I think you bought a saddle..
    the NOT!! Spoiled!! Arabian Protectavest poster pony lives on in my heart http://i118.photobucket.com/albums/o...pscc2a5330.jpg



  16. #16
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    Jul. 19, 2007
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    Default

    Quote Originally Posted by Lady Counselor View Post
    Don't make offers unless you mean it.
    I've been running into that a LOT lately. Then when you accept it, you get, "OK thanks, I wasn't really serious"
    It is a really sucky thing to do to the seller, sometimes screwing up a potential sale to someone else.
    If you want to know what they would take, talk to them rather than making offers.
    Only make formal offers if you intend to honor them.
    Seriously. Never bid on anything unless you mean it, and I wish buyers would take me seriously when I say no returns, no frills (tracking, insurance, etc) on shipping unless they pay for it. If they want the cheap shipping, they takes their chances. eBay is set up that the seller can very easily get screwed by buyers with remorse.



  17. #17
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    Jan. 13, 2005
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    Default

    I'm glad you went through with the purchase because it is a pain if you are the seller and then have to go contact the lower bidders, if any, to see if they would still be interested.

    One idea if you are interested in seeing how much something may sell for is to do a search on the completed listings page. You can define your search terms and see every closed listing, and what price it sold for or if it didn't sell. It shows the prior two weeks listings. I don't know if you can go further back. It's a good way to educate yourself on what things are selling for before you jump in and try to buy. It's also great from a selling standpoint as sometimes there is no point in listing an item when you see that it doesn't sell for much.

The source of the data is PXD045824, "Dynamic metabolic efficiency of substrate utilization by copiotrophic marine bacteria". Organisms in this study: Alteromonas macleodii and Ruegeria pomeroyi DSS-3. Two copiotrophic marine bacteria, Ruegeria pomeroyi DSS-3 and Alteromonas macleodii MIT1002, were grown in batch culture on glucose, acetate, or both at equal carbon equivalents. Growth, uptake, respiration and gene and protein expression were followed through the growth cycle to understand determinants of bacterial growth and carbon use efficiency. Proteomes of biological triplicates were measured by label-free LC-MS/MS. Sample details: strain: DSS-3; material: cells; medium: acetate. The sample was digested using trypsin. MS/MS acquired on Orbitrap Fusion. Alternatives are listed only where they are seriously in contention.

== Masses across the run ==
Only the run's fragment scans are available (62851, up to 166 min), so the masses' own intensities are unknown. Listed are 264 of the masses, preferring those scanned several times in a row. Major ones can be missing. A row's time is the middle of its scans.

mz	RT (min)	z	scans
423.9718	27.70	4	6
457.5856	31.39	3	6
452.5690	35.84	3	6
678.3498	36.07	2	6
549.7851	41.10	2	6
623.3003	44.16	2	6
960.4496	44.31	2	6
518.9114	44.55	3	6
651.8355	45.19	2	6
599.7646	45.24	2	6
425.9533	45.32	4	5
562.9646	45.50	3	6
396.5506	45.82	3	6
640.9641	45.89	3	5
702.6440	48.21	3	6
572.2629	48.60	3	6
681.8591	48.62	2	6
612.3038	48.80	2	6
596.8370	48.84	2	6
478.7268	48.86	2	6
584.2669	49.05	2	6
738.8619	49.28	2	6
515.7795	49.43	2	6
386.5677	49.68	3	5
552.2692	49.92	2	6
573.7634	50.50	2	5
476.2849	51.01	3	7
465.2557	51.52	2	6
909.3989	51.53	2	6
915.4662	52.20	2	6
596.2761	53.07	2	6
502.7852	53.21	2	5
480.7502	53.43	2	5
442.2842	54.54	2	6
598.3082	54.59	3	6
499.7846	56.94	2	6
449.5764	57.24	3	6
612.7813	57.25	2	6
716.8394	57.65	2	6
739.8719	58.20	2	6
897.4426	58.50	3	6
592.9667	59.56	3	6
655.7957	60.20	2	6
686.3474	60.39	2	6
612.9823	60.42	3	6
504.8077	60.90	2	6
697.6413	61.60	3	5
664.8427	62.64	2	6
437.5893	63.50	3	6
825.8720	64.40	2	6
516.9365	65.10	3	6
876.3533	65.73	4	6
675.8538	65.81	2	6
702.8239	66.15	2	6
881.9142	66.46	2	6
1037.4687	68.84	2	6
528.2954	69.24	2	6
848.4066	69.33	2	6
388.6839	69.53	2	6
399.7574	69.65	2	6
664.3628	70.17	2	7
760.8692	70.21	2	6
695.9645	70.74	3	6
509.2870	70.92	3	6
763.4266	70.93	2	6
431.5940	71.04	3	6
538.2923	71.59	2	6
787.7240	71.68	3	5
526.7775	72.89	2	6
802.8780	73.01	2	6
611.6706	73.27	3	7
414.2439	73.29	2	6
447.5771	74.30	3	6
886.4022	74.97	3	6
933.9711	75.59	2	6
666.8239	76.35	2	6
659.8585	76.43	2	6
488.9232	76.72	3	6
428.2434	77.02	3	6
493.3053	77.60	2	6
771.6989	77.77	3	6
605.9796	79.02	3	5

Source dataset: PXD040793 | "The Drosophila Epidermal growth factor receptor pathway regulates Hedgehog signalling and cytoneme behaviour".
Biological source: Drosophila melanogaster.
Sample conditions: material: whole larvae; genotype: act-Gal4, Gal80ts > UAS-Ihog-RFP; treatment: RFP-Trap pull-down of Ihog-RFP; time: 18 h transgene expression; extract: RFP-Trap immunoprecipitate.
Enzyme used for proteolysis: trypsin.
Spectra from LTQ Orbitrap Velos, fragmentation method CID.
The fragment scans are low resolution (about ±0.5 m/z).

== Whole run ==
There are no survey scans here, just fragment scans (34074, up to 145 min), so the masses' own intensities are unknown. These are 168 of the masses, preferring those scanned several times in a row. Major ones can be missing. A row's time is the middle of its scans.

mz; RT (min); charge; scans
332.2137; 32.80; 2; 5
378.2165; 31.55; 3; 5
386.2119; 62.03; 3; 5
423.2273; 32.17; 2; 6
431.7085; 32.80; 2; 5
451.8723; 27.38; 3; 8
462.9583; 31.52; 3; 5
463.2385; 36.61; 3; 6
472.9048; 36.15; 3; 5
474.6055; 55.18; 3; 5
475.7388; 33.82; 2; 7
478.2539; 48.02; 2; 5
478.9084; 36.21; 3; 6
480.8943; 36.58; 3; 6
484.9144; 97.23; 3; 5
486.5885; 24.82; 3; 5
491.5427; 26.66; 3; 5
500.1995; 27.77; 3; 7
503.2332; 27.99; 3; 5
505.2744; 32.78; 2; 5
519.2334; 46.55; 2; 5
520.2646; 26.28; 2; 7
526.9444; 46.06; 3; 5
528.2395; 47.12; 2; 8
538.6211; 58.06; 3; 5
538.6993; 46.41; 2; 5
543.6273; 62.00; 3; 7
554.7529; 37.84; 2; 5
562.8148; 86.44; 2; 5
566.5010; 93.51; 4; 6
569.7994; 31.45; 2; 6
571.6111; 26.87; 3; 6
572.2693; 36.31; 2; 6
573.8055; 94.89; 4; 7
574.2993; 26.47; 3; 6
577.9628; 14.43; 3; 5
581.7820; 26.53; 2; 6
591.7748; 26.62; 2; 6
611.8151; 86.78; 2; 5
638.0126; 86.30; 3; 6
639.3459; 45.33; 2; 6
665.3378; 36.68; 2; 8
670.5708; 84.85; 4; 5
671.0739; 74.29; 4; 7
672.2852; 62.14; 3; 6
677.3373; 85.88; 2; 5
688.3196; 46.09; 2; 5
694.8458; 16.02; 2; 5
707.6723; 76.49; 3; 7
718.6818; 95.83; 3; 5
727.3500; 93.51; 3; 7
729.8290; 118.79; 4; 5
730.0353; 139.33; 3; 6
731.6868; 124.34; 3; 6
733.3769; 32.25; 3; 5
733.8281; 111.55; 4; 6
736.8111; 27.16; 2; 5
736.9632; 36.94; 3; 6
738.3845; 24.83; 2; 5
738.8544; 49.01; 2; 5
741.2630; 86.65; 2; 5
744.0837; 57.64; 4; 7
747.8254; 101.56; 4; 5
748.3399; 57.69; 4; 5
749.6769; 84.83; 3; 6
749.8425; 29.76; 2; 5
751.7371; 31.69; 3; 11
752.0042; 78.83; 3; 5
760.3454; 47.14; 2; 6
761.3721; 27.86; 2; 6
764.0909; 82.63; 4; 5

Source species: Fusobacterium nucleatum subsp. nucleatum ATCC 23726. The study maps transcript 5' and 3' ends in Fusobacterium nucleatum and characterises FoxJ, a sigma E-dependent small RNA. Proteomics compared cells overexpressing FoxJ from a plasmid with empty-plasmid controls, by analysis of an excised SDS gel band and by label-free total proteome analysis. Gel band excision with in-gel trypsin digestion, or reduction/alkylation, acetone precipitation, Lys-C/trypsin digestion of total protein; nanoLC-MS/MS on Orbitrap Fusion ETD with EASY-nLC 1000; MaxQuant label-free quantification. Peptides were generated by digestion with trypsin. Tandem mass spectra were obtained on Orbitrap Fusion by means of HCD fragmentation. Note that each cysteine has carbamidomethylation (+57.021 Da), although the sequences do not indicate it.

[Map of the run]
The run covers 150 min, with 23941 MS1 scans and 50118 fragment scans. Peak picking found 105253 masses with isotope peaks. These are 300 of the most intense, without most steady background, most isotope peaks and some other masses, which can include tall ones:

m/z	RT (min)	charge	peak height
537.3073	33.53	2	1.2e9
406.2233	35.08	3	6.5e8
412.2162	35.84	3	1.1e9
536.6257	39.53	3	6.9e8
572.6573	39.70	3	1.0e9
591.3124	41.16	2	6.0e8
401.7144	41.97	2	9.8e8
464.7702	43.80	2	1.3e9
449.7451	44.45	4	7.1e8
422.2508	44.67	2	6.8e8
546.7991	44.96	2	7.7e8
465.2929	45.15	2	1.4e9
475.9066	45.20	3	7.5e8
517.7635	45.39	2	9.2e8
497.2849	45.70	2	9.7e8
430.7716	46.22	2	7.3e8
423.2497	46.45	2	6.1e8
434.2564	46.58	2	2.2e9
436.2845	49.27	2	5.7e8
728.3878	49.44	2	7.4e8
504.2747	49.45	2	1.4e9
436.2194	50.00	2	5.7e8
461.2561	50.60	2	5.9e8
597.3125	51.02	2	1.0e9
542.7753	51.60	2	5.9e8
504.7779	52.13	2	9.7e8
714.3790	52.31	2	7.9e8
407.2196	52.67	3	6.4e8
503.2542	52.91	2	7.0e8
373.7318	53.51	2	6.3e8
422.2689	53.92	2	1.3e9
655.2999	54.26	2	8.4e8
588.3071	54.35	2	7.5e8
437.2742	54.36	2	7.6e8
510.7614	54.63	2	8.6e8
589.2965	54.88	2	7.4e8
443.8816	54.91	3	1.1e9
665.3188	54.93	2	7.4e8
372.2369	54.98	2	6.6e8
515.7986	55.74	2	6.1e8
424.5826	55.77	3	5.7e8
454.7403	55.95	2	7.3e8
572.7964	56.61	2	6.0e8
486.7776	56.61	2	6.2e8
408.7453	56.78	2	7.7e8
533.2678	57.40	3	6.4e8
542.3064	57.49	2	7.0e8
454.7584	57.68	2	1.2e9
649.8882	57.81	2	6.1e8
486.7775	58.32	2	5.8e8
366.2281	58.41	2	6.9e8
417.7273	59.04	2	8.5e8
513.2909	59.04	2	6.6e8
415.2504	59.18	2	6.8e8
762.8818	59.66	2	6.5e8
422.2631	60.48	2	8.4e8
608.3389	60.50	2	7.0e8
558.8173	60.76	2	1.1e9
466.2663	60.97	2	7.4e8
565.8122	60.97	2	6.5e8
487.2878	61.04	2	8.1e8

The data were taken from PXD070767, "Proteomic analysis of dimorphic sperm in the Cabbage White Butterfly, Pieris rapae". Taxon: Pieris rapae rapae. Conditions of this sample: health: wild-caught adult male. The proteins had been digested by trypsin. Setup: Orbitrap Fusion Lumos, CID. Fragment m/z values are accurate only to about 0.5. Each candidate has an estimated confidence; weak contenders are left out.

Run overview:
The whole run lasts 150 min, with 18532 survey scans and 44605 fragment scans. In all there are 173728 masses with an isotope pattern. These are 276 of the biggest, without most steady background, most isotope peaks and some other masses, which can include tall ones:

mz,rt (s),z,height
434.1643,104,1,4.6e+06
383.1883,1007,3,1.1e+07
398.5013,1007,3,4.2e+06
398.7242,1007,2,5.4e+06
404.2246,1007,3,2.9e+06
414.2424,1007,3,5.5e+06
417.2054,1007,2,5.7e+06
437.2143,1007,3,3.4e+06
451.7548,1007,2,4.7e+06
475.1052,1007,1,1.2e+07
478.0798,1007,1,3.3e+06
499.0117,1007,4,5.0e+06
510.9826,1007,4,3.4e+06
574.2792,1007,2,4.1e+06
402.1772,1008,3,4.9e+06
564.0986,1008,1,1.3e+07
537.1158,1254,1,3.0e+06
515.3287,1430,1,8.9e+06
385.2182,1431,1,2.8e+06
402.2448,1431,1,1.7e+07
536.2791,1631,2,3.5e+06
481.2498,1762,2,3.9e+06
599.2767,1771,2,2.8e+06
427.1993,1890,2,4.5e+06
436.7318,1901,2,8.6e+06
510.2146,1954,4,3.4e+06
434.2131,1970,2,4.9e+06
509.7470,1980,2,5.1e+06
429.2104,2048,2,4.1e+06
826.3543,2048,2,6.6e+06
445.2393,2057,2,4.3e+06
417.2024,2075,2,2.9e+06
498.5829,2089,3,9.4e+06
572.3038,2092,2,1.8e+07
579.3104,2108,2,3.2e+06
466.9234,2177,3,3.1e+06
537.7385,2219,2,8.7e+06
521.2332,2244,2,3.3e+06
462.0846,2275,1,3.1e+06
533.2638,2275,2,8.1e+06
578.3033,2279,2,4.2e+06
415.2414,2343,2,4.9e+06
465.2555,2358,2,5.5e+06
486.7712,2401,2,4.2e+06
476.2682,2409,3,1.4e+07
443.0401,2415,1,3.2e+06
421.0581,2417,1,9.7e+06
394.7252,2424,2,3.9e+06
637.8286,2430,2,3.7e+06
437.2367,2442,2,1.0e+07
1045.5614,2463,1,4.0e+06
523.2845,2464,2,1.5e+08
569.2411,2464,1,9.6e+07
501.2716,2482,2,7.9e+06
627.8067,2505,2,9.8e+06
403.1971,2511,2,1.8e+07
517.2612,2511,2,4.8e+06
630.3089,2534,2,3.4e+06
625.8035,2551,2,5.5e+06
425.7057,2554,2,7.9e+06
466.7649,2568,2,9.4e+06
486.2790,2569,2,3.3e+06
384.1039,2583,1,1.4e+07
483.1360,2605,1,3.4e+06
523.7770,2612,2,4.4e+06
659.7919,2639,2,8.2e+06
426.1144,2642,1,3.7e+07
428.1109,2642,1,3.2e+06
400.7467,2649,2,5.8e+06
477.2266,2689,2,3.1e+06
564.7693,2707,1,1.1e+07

Five Star Tack



  18. #18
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    Jun. 29, 2009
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    Massachusetts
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    Default

    You had to have entered an offer amount somewhere. It was accepted, the saddle is yours.



  19. #19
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    Aug. 5, 2006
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    Default

    Quote Originally Posted by BEARCAT View Post
    I am not a frequent ebay user and while browsing on there the other day, ended up hitting the "Make Offer" button (which I had never seen before) for a saddle, just to see what sort of deal I might get. Nowhere was there a warning that I was actually making a purchase. I beleived I would get a reply with "yes we are accepting your offer and you may chose to buy the article," or "no, we don't accept the price you offered."
    Well turns out I got an email that said "Congratulation on your purchase."
    I have tried to find the rules on eBay to no avail. Again, there was NO warning I was in fact buying the item.
    Are my hands tied? Can I get out of it? Can someone point me to the eBay policy?
    Yes, if you make an offer on ebay and it is accepted..you are commiting to buy (it clearly says this on ebay before you click the commitment button)

    Now, there isn't much recourse for the seller if you reneg. I won't sell on ebay anymore because I got tired of people making bids and then backing out at the last minute without any penalty.



  20. #20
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    Aug. 5, 2006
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    Quote Originally Posted by danceronice View Post
    Seriously. Never bid on anything unless you mean it, and I wish buyers would take me seriously when I say no returns, no frills (tracking, insurance, etc) on shipping unless they pay for it. If they want the cheap shipping, they takes their chances. eBay is set up that the seller can very easily get screwed by buyers with remorse.
    I agree. I had a nice Baines saddle up with a starting bid of a whopping 400.00 (I really just needed to sell it). It was up for 7 days. By the 3rd day someone bid. So I thought great, well it's sold...might only get 400.00, but it's sold. On day 6...the bidder decides to retract the bid with the ridiculous reason of "Put in wrong amount (had bid up to 500.00)
    Of course no penalty for doing this.

    So I pulled the saddle off and cancelled the auction. If ebay is going to treat sellers like this, they weren't getting fees from me.

    And of course after I pulled it...I get two emails asking me if I was going to relist it. No way will I relist it or put anything else up on ebay.